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Tales of Banks Peninsula

Kemp's Deed

Kemp's Deed.

While writing on the subject of "Maori History of the Peninsula, ' it would not be out of the way to mention the final transaction by which the New Zealand Company bought all the land from the South Island natives. The deed always known as "Kemp's Deed" was signed in 1848 The New Zealand Company paid £2000 for the land, the Maoris stipulating that certain reserves should be set aside for them and their descendants: —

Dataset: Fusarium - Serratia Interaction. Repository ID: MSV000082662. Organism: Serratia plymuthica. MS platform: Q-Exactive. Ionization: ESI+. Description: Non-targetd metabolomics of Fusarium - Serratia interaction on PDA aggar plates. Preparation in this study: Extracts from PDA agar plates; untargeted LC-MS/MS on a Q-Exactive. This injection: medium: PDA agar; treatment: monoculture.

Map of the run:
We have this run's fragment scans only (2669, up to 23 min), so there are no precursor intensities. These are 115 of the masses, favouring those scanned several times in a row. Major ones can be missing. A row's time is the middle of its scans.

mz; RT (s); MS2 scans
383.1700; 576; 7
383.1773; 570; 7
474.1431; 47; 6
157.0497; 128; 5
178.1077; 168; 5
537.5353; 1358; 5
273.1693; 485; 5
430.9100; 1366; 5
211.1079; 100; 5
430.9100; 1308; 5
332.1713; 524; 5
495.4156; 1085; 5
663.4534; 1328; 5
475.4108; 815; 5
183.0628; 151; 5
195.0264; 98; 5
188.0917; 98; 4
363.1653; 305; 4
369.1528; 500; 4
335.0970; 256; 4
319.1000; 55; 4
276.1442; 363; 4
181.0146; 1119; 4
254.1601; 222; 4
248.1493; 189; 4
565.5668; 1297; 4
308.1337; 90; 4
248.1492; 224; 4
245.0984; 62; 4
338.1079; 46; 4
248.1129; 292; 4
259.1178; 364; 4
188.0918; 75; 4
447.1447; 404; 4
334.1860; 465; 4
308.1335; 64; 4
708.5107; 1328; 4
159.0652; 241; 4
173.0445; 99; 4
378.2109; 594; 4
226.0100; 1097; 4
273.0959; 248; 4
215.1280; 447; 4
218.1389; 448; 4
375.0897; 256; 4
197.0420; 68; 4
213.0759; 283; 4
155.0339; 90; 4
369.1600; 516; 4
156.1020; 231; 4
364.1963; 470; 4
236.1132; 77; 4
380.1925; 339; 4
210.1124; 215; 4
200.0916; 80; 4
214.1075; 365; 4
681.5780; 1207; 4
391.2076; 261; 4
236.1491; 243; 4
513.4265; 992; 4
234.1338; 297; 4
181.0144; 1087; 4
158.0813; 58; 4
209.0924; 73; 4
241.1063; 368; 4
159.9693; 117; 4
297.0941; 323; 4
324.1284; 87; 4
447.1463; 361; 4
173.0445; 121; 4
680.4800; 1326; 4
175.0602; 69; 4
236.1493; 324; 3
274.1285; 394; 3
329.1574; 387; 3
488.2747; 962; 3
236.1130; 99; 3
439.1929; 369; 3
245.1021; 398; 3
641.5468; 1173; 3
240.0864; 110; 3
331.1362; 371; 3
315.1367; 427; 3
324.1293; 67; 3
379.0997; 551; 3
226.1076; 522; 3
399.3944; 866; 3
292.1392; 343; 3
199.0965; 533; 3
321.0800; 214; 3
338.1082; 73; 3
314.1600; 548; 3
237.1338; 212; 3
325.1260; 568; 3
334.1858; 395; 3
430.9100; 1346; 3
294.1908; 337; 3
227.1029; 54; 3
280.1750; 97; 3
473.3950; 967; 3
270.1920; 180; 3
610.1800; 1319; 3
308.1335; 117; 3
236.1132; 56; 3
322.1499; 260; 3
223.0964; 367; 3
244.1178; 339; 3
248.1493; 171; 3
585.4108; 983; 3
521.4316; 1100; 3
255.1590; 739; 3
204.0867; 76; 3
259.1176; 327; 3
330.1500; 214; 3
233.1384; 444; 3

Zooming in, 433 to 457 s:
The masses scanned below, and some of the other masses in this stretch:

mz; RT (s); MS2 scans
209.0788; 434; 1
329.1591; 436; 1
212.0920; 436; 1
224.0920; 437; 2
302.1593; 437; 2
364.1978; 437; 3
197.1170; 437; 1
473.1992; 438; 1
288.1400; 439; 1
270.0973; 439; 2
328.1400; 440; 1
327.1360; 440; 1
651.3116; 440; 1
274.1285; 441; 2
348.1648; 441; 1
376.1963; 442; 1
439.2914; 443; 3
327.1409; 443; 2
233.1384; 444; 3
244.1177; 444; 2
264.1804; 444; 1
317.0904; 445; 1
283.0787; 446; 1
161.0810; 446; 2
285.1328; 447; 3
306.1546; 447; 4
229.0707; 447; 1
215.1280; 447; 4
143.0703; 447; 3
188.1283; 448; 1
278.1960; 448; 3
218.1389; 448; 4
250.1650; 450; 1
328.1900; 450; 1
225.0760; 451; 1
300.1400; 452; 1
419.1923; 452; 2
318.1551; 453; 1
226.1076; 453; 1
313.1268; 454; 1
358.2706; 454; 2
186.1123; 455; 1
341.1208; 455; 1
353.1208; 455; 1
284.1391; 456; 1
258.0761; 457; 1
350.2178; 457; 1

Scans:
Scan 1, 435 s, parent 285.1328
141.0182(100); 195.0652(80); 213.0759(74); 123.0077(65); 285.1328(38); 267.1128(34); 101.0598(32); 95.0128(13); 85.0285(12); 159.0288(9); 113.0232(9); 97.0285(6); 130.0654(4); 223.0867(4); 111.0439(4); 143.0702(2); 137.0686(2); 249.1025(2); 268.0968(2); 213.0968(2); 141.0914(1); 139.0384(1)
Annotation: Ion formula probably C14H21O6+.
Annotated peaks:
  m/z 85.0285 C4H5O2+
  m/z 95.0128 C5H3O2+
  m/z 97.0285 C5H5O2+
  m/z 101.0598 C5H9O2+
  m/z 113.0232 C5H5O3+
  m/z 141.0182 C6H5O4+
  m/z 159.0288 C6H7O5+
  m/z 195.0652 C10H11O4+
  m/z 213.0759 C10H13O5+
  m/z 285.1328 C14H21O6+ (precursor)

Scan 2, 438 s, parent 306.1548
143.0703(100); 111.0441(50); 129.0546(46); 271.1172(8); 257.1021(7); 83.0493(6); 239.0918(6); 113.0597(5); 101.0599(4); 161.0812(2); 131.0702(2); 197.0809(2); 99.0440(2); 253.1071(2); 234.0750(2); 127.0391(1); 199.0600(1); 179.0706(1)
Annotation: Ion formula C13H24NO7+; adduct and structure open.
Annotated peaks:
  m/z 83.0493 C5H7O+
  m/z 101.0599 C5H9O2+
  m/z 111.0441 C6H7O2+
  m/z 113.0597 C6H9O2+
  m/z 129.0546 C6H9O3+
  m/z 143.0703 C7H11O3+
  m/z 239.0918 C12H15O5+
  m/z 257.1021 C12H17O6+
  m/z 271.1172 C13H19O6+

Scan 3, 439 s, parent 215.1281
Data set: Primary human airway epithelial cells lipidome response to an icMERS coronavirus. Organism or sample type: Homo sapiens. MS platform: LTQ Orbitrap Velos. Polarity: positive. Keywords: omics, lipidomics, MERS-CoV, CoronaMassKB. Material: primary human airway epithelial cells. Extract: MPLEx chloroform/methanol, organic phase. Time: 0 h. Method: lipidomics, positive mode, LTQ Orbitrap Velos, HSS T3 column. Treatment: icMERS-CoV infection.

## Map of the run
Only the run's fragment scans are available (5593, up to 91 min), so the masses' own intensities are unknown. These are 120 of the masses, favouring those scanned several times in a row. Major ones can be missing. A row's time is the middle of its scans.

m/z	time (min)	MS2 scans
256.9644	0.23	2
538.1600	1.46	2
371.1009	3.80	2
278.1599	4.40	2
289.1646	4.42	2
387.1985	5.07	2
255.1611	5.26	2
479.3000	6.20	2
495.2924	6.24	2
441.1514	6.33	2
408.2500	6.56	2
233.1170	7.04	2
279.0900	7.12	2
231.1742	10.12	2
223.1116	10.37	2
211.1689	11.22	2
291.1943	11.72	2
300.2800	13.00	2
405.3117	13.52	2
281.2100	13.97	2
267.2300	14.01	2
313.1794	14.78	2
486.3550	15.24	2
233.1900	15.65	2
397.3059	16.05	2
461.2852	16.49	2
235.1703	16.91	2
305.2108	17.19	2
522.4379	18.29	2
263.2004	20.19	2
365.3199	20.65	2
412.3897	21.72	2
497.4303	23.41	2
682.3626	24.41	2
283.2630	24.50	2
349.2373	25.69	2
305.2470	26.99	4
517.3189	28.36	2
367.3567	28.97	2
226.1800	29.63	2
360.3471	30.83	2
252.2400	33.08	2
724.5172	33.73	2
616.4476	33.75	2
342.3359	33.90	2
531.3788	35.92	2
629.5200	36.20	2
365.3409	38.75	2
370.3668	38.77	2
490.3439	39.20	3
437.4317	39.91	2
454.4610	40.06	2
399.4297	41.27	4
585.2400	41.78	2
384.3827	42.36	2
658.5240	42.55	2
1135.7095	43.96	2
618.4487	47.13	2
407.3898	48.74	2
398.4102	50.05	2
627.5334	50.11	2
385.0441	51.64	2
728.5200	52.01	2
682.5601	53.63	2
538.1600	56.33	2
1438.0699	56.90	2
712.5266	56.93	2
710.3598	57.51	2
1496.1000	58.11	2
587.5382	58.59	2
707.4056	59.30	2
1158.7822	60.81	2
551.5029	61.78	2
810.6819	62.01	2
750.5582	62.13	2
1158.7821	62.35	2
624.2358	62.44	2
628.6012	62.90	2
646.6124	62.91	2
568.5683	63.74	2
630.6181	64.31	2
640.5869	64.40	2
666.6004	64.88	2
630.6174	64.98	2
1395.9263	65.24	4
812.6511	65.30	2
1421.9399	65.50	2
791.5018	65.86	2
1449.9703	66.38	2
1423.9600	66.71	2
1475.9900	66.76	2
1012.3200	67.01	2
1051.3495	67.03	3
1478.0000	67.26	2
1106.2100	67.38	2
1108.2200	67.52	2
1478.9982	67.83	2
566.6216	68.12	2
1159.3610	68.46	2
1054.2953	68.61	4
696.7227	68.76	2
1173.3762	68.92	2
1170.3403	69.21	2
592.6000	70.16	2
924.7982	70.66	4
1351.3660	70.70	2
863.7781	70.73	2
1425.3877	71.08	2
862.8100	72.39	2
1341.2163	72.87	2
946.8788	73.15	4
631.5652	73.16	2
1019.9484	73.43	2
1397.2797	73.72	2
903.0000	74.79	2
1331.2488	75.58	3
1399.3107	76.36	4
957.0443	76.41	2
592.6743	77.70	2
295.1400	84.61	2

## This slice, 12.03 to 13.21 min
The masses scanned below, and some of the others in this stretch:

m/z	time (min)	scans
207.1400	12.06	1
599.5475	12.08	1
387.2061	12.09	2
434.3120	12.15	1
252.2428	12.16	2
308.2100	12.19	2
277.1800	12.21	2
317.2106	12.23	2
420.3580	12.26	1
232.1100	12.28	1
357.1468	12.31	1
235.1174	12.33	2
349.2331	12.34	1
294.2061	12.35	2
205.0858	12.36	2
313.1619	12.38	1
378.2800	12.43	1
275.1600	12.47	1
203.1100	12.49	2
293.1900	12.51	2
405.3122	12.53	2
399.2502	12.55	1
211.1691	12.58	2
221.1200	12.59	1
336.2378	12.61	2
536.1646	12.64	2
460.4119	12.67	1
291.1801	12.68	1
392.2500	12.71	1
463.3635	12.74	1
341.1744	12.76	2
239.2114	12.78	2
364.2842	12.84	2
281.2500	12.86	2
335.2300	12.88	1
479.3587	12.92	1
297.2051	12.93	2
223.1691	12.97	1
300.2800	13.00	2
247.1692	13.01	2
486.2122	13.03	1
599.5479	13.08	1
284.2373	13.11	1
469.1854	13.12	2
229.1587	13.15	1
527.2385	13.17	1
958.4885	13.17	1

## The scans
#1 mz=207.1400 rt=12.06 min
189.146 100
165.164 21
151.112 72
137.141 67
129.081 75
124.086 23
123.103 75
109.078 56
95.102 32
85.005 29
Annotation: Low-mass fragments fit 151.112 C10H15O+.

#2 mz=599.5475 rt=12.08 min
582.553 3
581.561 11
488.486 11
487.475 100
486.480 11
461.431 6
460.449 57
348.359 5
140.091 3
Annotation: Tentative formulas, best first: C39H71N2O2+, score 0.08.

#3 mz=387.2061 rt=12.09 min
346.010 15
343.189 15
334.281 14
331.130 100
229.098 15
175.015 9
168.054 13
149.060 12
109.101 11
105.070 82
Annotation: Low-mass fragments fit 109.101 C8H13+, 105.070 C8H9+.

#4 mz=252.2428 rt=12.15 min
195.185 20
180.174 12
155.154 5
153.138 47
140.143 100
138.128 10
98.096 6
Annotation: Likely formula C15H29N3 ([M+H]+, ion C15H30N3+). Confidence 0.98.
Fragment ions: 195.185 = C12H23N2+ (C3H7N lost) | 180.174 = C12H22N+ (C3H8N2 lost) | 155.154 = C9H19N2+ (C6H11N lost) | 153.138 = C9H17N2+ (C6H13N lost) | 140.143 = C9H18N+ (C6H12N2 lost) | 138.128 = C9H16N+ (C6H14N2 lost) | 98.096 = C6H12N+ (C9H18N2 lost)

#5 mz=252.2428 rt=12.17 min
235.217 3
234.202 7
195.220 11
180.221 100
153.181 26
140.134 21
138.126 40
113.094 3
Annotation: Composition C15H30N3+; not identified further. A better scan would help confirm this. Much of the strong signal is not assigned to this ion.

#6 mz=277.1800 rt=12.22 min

"the deed was signed at Akaroa by forty chiefs. The land included the West Coast and part of Otago, Native page 368settlements with inhabitants in each were shown on the map at Waimakariri (10 inhabitants), Port Cooper (10), Port Levy (260), Akaroa (30), Wainui (30), Piraki (10), Ellesmere Mouth (10), Timaru (70), Waitaki (20). This number, 450. seems very small; but an estimate made by Fenton in 1859 made the number in Canterbury (including Kaiapoi), only 638 Speaking of Banks Peninsula, Kemp says the natives clearly admit to have sold the whole of Banks Peninsula to the French Company. The transactions at Akaroa form, in themselves; materials for a romantic history. The Lieutenant Governor was not at all satisfied with the manner in which Kemp had completed the transaction; and in his report to Governor Grey he deplored the fact that Kemp had departed widely from his instructions. Whilst the deed provided for reserves, no definite areas had been set aside, the deed itself was In wrong form, and legally invalid; he had erroneously recognised native rights over country lying within certain circuits; he had promised that payment should, if possible, be made half yearly instead of yearly, as stipulated. Eyre pointed out that the whole business had been completed in three days, in which time Kemp could not possibly have ascertained the wishes of the natives regarding the tracts they wished reserved, nor could he have visited all settlements interested, and of the seven marked as lying between Akaroa and Otakou, three only had representatives present. Still greater objection was taken to the fact that Kemp had arranged for the payments being made to two chiefs only—Tikao at Akaroa and Taiaroa at Otago. As the validity of the whole transaction appeared to be doubtful, the Lieutenant Governor said he intended to send another officer to define the reserves and have another deed executed, In forwarding the correspondence to Earl Grey, however, Governor Grey remarked: 'It may be sufficient for me to say that although I regret Mr Kemp should have departed from his instructions, I still do not view his proceedings in so unfavourable a light as the Lieutenant-Governor does, and I entertain no doubt that the trans-page 369action has been fairly and properly completed, and that the arrangements since adopted by the Lieutentant Governor will satisfactorily dispose of any questions which might have resulted from any informalities in Mr Kemp's proceedings.'"